The Trades Do Not Stand Still
It is remarkable how fast technological progress has accelerated. It’s been only around 12 decades since the Wright Brothers traveled little more than a football field in the first manned flight. Since then, we’ve visited the moon and sent dozens of unmanned space craft to explore far reaches of our solar system.
The trades have also come a long way during the same time frame, especially during the last half-century. It’s stunning to realize that there are people alive today who grew up without the comforts of indoor plumbing, central HVAC or even electricity. Although toilets started moving indoors in the late 19th Century many people in rural areas still made do with outhouses as recently as the 1950s. Hydronic (steam- and water-based) heating arose around the same time as indoor plumbing in the late 1800s, but many homes and tenement buildings still relied on wood- or coal-burning fireplaces and stoves for decades afterward.
Although modern air conditioning is credited to an invention by Willis Carrier in 1902, for many years the technology was cost-prohibitive except for certain commercial buildings and ultra-wealthy individual homes. The Great Depression did a lot to kill progress. Then came World War II, which spurred many technological advances that made their way into consumer markets after the war. A prime example is central HVAC, which delivers both heating and cooling. This home comfort mechanism did not take off until after WWII in both homes and commercial buildings.
Thanks to Thomas Edison, municipal electrification spread rapidly after his invention of incandescent lighting in 1879. Oil-lamps rapidly gave way to electric lighting in public places. But it took many decades for most individual homes to be wired. Rural electrification was one of the most significant achievements of Franklin Roosevelt’s “New Deal” program in the 1930s. Prior to that, almost all farmers went to bed at dark and arose at dawn to begin daily chores.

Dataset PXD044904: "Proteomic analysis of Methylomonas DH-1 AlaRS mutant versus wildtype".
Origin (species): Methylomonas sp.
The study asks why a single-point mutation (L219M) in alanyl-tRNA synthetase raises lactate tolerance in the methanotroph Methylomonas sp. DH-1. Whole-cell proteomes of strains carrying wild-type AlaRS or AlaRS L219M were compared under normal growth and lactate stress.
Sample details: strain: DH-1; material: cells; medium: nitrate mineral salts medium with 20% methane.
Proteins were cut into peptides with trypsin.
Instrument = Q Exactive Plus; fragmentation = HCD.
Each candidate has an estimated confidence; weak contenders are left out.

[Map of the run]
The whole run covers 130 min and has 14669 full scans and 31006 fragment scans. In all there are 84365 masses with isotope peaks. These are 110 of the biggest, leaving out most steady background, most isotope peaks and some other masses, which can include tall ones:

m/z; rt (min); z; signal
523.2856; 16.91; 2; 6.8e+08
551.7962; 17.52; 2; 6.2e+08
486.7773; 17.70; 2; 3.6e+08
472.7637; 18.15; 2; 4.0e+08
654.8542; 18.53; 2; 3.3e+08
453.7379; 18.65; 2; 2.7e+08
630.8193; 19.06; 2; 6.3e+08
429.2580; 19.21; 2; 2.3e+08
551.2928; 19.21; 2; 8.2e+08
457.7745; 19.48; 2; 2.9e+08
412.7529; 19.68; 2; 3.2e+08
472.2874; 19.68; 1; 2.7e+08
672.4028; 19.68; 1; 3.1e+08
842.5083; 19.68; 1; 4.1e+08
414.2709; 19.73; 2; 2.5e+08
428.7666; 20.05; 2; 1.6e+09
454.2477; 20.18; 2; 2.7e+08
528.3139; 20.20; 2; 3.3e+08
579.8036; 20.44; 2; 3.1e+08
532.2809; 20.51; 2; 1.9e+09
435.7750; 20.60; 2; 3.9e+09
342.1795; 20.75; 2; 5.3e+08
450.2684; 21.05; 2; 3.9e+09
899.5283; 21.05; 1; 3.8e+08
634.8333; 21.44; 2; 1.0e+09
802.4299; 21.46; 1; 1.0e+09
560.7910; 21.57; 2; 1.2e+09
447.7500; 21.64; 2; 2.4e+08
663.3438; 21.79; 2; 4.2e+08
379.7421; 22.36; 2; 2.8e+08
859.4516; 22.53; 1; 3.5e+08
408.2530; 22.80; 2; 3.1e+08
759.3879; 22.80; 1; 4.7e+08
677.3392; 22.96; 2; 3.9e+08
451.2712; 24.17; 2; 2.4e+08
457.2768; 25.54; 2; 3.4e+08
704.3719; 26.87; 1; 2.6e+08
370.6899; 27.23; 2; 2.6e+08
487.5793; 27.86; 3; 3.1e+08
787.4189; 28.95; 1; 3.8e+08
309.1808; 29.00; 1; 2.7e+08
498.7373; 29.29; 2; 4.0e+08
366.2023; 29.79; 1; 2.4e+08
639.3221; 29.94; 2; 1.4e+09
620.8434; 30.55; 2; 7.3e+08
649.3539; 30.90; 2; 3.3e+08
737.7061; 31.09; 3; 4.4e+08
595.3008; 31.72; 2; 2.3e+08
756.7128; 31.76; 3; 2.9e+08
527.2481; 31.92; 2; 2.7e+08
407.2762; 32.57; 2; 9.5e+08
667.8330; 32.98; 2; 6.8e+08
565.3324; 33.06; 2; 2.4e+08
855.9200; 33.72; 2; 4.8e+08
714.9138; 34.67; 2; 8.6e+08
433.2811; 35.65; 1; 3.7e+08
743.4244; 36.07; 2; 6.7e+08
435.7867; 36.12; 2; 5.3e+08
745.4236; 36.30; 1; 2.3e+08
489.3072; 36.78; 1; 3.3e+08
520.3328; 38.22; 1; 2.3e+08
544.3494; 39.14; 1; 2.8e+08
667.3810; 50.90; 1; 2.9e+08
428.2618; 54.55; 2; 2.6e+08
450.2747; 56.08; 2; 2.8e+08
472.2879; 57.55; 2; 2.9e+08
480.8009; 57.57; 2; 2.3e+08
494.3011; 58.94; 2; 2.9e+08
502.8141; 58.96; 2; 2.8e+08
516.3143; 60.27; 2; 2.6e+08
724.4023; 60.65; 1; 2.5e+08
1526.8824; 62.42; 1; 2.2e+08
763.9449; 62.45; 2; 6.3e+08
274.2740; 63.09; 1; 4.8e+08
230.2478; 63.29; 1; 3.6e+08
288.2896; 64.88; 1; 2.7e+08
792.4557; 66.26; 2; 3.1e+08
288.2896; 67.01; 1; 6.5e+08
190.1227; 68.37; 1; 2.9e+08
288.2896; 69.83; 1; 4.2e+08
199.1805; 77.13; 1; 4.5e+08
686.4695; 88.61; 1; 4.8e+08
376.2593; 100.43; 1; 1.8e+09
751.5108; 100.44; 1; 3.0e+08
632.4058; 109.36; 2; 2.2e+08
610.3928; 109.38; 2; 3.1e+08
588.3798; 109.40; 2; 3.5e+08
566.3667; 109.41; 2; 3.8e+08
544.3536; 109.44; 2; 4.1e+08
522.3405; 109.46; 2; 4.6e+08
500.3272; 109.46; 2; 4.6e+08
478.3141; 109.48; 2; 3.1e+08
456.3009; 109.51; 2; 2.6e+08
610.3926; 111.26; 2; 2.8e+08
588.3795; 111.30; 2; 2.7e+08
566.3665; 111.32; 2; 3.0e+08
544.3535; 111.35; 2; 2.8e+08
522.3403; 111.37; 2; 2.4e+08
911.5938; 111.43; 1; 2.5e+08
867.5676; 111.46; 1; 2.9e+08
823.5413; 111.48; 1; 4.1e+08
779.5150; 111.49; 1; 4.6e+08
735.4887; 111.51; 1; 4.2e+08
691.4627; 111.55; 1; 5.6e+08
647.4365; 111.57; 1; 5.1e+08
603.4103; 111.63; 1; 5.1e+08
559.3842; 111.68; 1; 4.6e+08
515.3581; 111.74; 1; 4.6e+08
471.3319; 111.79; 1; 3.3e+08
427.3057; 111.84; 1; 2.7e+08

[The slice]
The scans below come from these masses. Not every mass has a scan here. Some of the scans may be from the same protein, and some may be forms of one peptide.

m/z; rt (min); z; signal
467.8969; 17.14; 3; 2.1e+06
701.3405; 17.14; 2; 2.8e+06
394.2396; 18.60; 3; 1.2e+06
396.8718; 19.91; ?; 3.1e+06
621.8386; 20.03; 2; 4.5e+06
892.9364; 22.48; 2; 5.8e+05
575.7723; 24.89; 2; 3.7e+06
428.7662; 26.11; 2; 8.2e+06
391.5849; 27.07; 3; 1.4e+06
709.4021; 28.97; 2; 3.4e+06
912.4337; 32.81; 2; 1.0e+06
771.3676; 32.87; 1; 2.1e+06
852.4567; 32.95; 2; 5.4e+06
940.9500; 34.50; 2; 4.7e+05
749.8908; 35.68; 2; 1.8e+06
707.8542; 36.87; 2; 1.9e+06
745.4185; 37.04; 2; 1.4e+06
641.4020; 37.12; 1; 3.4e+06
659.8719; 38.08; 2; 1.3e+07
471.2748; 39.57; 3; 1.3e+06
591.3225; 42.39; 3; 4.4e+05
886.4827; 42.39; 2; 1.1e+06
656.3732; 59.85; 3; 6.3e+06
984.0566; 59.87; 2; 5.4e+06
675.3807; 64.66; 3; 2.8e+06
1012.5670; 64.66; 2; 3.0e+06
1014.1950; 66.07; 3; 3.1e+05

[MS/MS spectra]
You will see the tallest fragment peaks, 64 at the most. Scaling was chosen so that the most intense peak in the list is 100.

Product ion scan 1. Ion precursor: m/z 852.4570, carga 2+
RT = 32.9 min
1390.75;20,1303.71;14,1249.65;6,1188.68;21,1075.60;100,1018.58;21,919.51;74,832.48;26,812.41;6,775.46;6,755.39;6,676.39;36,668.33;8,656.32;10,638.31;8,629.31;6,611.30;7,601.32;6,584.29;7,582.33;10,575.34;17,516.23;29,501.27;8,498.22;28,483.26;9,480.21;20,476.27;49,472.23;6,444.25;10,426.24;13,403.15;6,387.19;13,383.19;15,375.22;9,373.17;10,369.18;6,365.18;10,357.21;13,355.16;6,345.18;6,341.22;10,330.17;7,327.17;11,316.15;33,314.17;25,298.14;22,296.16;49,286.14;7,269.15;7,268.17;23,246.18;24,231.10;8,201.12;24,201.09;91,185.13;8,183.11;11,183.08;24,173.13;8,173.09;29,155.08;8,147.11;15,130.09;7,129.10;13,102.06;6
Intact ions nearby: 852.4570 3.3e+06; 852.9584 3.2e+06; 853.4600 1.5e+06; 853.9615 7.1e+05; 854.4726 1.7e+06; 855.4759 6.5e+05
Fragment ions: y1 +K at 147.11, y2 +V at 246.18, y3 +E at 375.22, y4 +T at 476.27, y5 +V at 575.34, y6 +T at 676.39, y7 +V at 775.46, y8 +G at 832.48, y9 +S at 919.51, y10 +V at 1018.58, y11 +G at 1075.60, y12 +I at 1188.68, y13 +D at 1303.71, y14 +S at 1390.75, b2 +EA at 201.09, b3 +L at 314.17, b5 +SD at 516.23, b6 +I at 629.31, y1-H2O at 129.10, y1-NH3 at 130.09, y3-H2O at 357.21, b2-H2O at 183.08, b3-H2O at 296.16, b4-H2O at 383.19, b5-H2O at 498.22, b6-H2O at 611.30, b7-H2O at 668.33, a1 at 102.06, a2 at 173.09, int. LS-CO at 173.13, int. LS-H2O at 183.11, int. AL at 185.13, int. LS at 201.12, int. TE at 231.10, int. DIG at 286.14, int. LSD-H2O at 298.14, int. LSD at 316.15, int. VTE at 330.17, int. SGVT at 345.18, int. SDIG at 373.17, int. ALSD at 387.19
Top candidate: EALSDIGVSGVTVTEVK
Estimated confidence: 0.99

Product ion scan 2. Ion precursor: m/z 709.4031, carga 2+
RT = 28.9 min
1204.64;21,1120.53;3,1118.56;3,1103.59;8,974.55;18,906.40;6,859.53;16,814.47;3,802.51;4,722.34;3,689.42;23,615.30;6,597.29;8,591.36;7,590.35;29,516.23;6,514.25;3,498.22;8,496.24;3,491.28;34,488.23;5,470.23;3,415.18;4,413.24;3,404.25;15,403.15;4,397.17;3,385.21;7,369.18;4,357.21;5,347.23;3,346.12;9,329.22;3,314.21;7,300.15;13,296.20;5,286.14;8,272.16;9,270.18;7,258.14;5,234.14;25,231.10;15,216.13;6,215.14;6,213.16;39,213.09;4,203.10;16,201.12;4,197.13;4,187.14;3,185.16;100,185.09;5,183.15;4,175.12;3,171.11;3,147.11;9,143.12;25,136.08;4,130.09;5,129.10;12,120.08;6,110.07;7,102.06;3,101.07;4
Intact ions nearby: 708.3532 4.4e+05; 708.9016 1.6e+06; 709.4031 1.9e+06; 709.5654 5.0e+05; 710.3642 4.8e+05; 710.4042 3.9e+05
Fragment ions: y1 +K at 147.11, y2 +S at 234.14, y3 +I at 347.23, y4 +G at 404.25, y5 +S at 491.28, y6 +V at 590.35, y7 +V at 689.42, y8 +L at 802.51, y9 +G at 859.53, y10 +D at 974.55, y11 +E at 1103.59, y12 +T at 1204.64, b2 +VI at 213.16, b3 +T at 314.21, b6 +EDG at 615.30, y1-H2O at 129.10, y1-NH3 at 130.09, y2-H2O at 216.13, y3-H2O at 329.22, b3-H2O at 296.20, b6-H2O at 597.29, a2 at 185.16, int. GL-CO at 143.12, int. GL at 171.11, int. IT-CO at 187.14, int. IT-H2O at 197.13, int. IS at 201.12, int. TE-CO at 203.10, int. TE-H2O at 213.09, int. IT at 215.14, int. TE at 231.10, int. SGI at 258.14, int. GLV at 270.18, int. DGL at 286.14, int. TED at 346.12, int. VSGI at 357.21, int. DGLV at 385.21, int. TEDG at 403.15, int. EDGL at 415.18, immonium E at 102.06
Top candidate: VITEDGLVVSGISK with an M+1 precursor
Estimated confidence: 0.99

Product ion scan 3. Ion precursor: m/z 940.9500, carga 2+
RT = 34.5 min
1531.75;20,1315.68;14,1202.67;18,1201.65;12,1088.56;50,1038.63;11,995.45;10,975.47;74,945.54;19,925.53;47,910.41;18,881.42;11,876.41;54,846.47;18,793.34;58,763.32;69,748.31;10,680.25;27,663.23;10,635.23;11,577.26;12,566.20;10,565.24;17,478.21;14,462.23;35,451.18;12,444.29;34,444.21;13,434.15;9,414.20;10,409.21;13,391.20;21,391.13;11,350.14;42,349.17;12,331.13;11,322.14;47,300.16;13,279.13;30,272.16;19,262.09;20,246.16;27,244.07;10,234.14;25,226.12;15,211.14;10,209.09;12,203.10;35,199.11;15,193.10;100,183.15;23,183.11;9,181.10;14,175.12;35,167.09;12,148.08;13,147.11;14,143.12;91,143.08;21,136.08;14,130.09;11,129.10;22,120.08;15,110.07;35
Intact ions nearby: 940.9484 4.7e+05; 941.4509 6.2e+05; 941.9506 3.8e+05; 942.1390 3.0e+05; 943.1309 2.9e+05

Progress has not stopped in these trades. In fact, it has speeded up. Plumbers of today are equipped with high-resolution sewer cameras, electronic leak detectors and other devices that their fathers and grandfathers couldn’t even dream about. HVAC technicians use wondrous tools and equipment to tackle problems like energy efficiency, indoor air quality and other ways to maximize comfort and safety.
Electricians are working with some of the most dazzling new technologies installed in so-called “smart homes” and the “internet of things,” i.e., small internet-connected sensors that can operate a variety of household devices. Building sensors exist that are powered by ambient vibrations, heat or light. Work is taking place on devices that convert movement of the human body into electricity.
The future will continue to see progress in the mechanical and electrical trades that can scarcely be conceived right now. The trades are in the forefront of some of humanity’s most important technologies. It’s an exciting time to become one of the participants.